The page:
Manda: And this is what Accidental Gods is for. This is where we are going. And I am so happy that there are other people who are so articulate and so much further and wider and broader and deeper than I can ever articulate. So people of the podcast, please do welcome Lynn Murphy and Alnoor Ladha, authors and mystics and co-revolutionaries.

Manda: Lynn and Alnoor, welcome to the Accidental Gods podcast. Thank you for turning out at whatever time in the morning it is in your time zone. How are you both and where are you both this morning? Lynn first, please.

Lynn: Thank you for the warm welcome. How am I? We’re almost in Samhain, so I can feel this time that we are almost between the worlds where the veil is thin. And in that I truly feel honoured and joyful to be here, with Life lifing us and Death deathing many on this planet right now. And where I am, is in a place in Costa Rica called Chirripo, which means place of eternal waters and traditionally tended by the Cabécar people, not so far away from where Alnoor is.

Manda: Beautiful. Thank you. And Alnoor, how are you? And where are you?

Alnoor: Yeah, I’m as good as one can be in the midst of bedlam and madness, and the situation that’s happening in Palestine is in all of our hearts. And sort of contemplating and grappling what it means to be in this age of empire, without consequence for some, seemingly at least in the material plane, and the impunity by which brutality is happening, and all the justifications and rationalisations that we’re seeing as we witness genocide. And I’m calling in from Tierra Valiente in Costa Rica near La Fortuna. And this land is the historical lands of the Maleku people who are still close by. And and it is not so early here. So I’m more worried about you because I know it’s quite late in the UK.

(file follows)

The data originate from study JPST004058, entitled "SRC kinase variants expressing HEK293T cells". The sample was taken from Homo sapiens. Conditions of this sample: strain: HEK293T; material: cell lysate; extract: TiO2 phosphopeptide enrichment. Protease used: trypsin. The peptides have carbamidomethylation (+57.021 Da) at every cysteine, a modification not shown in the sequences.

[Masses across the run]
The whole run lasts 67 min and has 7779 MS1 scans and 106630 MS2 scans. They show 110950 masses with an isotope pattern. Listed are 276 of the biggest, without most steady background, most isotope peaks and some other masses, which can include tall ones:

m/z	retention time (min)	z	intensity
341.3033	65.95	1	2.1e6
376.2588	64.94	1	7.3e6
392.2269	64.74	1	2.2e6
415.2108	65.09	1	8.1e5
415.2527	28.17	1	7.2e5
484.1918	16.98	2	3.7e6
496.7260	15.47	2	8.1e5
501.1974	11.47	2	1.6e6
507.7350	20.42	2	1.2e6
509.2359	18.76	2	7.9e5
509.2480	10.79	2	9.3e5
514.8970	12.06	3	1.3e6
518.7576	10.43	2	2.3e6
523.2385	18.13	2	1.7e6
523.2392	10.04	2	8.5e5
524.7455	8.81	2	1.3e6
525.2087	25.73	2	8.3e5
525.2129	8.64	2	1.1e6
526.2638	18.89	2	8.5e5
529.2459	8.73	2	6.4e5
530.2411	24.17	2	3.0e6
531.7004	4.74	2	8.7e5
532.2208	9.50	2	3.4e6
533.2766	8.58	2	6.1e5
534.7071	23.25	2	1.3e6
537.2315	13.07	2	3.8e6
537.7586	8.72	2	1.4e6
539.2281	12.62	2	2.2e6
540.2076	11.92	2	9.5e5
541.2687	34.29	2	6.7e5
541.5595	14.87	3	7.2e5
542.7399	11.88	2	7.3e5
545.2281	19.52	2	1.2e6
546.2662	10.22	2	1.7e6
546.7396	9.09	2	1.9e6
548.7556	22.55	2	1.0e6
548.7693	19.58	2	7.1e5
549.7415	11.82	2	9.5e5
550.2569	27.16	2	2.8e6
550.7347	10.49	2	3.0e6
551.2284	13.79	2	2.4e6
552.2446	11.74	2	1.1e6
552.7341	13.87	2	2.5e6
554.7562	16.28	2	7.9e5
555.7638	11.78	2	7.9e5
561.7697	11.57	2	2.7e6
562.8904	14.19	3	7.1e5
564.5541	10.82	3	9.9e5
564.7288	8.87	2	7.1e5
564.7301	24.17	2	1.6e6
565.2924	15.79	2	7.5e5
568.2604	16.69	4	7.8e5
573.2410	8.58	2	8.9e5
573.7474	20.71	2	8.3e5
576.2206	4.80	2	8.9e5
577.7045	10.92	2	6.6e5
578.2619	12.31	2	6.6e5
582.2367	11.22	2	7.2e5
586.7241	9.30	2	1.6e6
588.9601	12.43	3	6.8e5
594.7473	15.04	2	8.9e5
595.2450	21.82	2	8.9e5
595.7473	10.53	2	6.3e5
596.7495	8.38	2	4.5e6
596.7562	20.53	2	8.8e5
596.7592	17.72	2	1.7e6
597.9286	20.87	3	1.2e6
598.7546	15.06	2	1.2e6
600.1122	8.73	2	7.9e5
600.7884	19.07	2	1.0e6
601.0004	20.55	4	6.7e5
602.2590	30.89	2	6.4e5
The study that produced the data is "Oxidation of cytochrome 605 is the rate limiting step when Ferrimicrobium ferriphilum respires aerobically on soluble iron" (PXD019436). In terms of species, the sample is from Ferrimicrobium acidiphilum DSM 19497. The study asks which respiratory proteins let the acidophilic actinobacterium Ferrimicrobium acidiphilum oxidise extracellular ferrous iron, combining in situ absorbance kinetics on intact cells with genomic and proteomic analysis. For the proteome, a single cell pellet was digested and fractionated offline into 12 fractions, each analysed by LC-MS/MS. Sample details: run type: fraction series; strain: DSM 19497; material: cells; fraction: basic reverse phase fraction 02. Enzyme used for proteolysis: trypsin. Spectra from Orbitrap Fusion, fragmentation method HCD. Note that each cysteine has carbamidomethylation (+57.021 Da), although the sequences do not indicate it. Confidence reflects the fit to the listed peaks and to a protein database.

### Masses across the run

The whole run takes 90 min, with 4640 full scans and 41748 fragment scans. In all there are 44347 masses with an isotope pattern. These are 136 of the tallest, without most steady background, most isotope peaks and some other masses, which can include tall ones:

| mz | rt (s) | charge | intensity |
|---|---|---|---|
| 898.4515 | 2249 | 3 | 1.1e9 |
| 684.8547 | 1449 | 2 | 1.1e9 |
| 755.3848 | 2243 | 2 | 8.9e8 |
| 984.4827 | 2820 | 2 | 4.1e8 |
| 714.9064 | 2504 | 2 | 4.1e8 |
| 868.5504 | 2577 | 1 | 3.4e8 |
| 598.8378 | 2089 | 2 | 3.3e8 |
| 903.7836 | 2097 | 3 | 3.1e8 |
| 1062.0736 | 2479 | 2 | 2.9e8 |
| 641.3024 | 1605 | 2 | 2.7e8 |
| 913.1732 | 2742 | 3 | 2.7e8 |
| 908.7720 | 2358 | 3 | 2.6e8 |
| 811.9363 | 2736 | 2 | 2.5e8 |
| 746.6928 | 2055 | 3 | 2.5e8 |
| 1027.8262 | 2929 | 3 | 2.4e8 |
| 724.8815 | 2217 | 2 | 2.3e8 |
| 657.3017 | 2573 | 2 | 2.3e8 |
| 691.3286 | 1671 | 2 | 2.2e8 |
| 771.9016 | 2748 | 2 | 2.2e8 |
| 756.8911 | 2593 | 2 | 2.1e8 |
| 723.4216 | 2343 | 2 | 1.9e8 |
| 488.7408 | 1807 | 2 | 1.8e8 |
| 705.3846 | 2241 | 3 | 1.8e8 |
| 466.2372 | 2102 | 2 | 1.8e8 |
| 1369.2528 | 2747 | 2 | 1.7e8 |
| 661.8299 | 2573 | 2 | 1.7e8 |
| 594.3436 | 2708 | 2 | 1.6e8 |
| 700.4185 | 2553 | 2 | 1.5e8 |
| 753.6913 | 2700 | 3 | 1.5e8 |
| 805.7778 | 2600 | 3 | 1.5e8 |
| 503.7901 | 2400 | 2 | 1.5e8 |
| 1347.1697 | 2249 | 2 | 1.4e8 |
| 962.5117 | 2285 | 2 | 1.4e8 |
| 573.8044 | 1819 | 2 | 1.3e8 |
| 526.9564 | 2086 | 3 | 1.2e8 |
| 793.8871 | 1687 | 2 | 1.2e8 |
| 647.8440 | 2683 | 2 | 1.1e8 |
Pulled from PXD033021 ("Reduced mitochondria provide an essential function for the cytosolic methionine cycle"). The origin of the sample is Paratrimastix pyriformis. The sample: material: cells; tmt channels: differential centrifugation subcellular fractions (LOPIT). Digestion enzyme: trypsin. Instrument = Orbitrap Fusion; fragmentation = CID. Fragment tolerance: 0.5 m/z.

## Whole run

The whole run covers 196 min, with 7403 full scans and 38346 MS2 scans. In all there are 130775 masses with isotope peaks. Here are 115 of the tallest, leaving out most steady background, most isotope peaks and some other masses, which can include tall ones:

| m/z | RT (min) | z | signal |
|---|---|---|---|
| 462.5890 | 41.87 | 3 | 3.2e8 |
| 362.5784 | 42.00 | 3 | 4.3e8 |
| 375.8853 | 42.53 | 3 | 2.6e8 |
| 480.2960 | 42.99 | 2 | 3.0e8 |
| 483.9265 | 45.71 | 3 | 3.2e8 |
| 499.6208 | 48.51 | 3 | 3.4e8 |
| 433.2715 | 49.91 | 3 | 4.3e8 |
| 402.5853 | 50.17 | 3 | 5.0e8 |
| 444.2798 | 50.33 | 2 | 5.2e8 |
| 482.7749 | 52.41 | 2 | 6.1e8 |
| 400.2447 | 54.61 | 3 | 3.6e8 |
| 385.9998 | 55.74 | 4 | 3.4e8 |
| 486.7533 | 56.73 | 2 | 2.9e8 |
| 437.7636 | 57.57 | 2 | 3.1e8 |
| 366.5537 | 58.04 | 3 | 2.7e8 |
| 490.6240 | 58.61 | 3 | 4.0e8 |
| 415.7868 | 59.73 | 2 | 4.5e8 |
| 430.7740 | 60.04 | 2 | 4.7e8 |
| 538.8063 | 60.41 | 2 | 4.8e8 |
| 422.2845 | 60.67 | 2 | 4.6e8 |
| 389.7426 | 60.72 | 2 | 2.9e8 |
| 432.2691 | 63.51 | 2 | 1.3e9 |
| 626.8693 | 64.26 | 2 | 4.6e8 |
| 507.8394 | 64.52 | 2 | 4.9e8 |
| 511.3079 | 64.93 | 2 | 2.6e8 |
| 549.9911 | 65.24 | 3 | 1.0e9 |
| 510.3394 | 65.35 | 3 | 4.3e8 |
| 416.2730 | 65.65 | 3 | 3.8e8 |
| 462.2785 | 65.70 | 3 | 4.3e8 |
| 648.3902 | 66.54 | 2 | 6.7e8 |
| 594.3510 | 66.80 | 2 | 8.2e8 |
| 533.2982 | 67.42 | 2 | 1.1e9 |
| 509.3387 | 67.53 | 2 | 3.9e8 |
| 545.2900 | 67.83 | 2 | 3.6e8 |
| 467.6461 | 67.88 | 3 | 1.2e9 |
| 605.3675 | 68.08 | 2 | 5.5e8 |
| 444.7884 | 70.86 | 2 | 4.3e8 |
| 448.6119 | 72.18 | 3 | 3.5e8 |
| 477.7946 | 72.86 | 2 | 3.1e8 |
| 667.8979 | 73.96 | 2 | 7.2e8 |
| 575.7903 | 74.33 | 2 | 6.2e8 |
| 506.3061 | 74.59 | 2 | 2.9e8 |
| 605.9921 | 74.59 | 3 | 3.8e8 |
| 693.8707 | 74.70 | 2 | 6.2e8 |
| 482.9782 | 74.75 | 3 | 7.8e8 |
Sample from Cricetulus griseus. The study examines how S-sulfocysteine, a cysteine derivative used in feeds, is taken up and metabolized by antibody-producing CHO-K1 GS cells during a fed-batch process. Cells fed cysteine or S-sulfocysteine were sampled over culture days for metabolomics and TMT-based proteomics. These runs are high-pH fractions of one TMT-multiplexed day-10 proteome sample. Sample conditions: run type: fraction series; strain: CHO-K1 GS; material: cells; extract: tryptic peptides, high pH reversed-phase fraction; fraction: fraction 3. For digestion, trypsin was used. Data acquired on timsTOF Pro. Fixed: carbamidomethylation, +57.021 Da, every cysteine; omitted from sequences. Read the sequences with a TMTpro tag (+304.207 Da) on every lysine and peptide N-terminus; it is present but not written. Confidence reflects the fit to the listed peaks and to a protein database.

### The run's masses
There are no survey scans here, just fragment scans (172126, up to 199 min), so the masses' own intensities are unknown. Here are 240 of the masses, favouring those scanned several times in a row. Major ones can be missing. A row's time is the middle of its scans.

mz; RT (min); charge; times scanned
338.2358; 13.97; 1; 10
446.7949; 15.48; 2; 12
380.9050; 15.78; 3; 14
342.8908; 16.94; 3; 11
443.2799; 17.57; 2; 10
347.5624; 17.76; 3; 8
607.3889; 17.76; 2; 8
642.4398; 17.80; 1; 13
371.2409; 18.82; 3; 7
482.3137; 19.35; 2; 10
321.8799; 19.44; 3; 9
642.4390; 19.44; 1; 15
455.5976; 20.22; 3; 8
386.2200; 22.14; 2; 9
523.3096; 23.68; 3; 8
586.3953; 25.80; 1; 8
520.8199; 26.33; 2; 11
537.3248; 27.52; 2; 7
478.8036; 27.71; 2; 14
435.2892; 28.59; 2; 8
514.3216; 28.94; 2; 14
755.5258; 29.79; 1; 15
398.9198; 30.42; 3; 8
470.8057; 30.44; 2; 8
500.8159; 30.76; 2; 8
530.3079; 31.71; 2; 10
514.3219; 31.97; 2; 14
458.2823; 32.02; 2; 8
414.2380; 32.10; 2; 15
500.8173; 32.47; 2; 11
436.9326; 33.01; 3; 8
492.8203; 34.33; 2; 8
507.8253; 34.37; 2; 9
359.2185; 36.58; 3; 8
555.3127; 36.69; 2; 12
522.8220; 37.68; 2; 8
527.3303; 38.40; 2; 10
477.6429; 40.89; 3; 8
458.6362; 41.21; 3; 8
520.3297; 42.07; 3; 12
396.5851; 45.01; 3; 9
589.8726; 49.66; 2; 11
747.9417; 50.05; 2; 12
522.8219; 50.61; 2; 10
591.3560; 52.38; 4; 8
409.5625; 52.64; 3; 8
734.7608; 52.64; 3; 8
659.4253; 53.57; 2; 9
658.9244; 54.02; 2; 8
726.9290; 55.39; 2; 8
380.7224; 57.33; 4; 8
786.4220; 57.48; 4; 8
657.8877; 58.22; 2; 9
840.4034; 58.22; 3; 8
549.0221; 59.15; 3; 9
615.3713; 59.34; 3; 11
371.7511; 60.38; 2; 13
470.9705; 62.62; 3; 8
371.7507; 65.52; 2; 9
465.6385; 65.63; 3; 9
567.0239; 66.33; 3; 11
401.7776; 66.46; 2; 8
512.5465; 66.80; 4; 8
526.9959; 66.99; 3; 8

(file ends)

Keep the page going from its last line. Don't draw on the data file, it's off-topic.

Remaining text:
Manda: It’s fine, honestly. It meant I’ve had a day listening to you on YouTube and podcasts and things, so it’s been a really quite fun day and reading through your book again, Post Capitalist Philanthropy; Healing Wealth in the Time of Collapse. There are so many levels to this book. There have been other critiques of capitalism, but I have never yet met one that is as sharp, and which then takes us on to the expansive places that you do. So I really want to explore how you got there. Can you, whoever wants to go first, how did you meet and how did you come to write this? Because I write novels and it’s hard enough working with an editor who’s basically taking my work and telling me where the mistakes are. How do you write a book of this depth and breadth and and spiral workings, as two people. Just as a writer, I want to know that. Let’s start with Alnoor, because we started with Lynn last time. How did you meet? How did you write the book?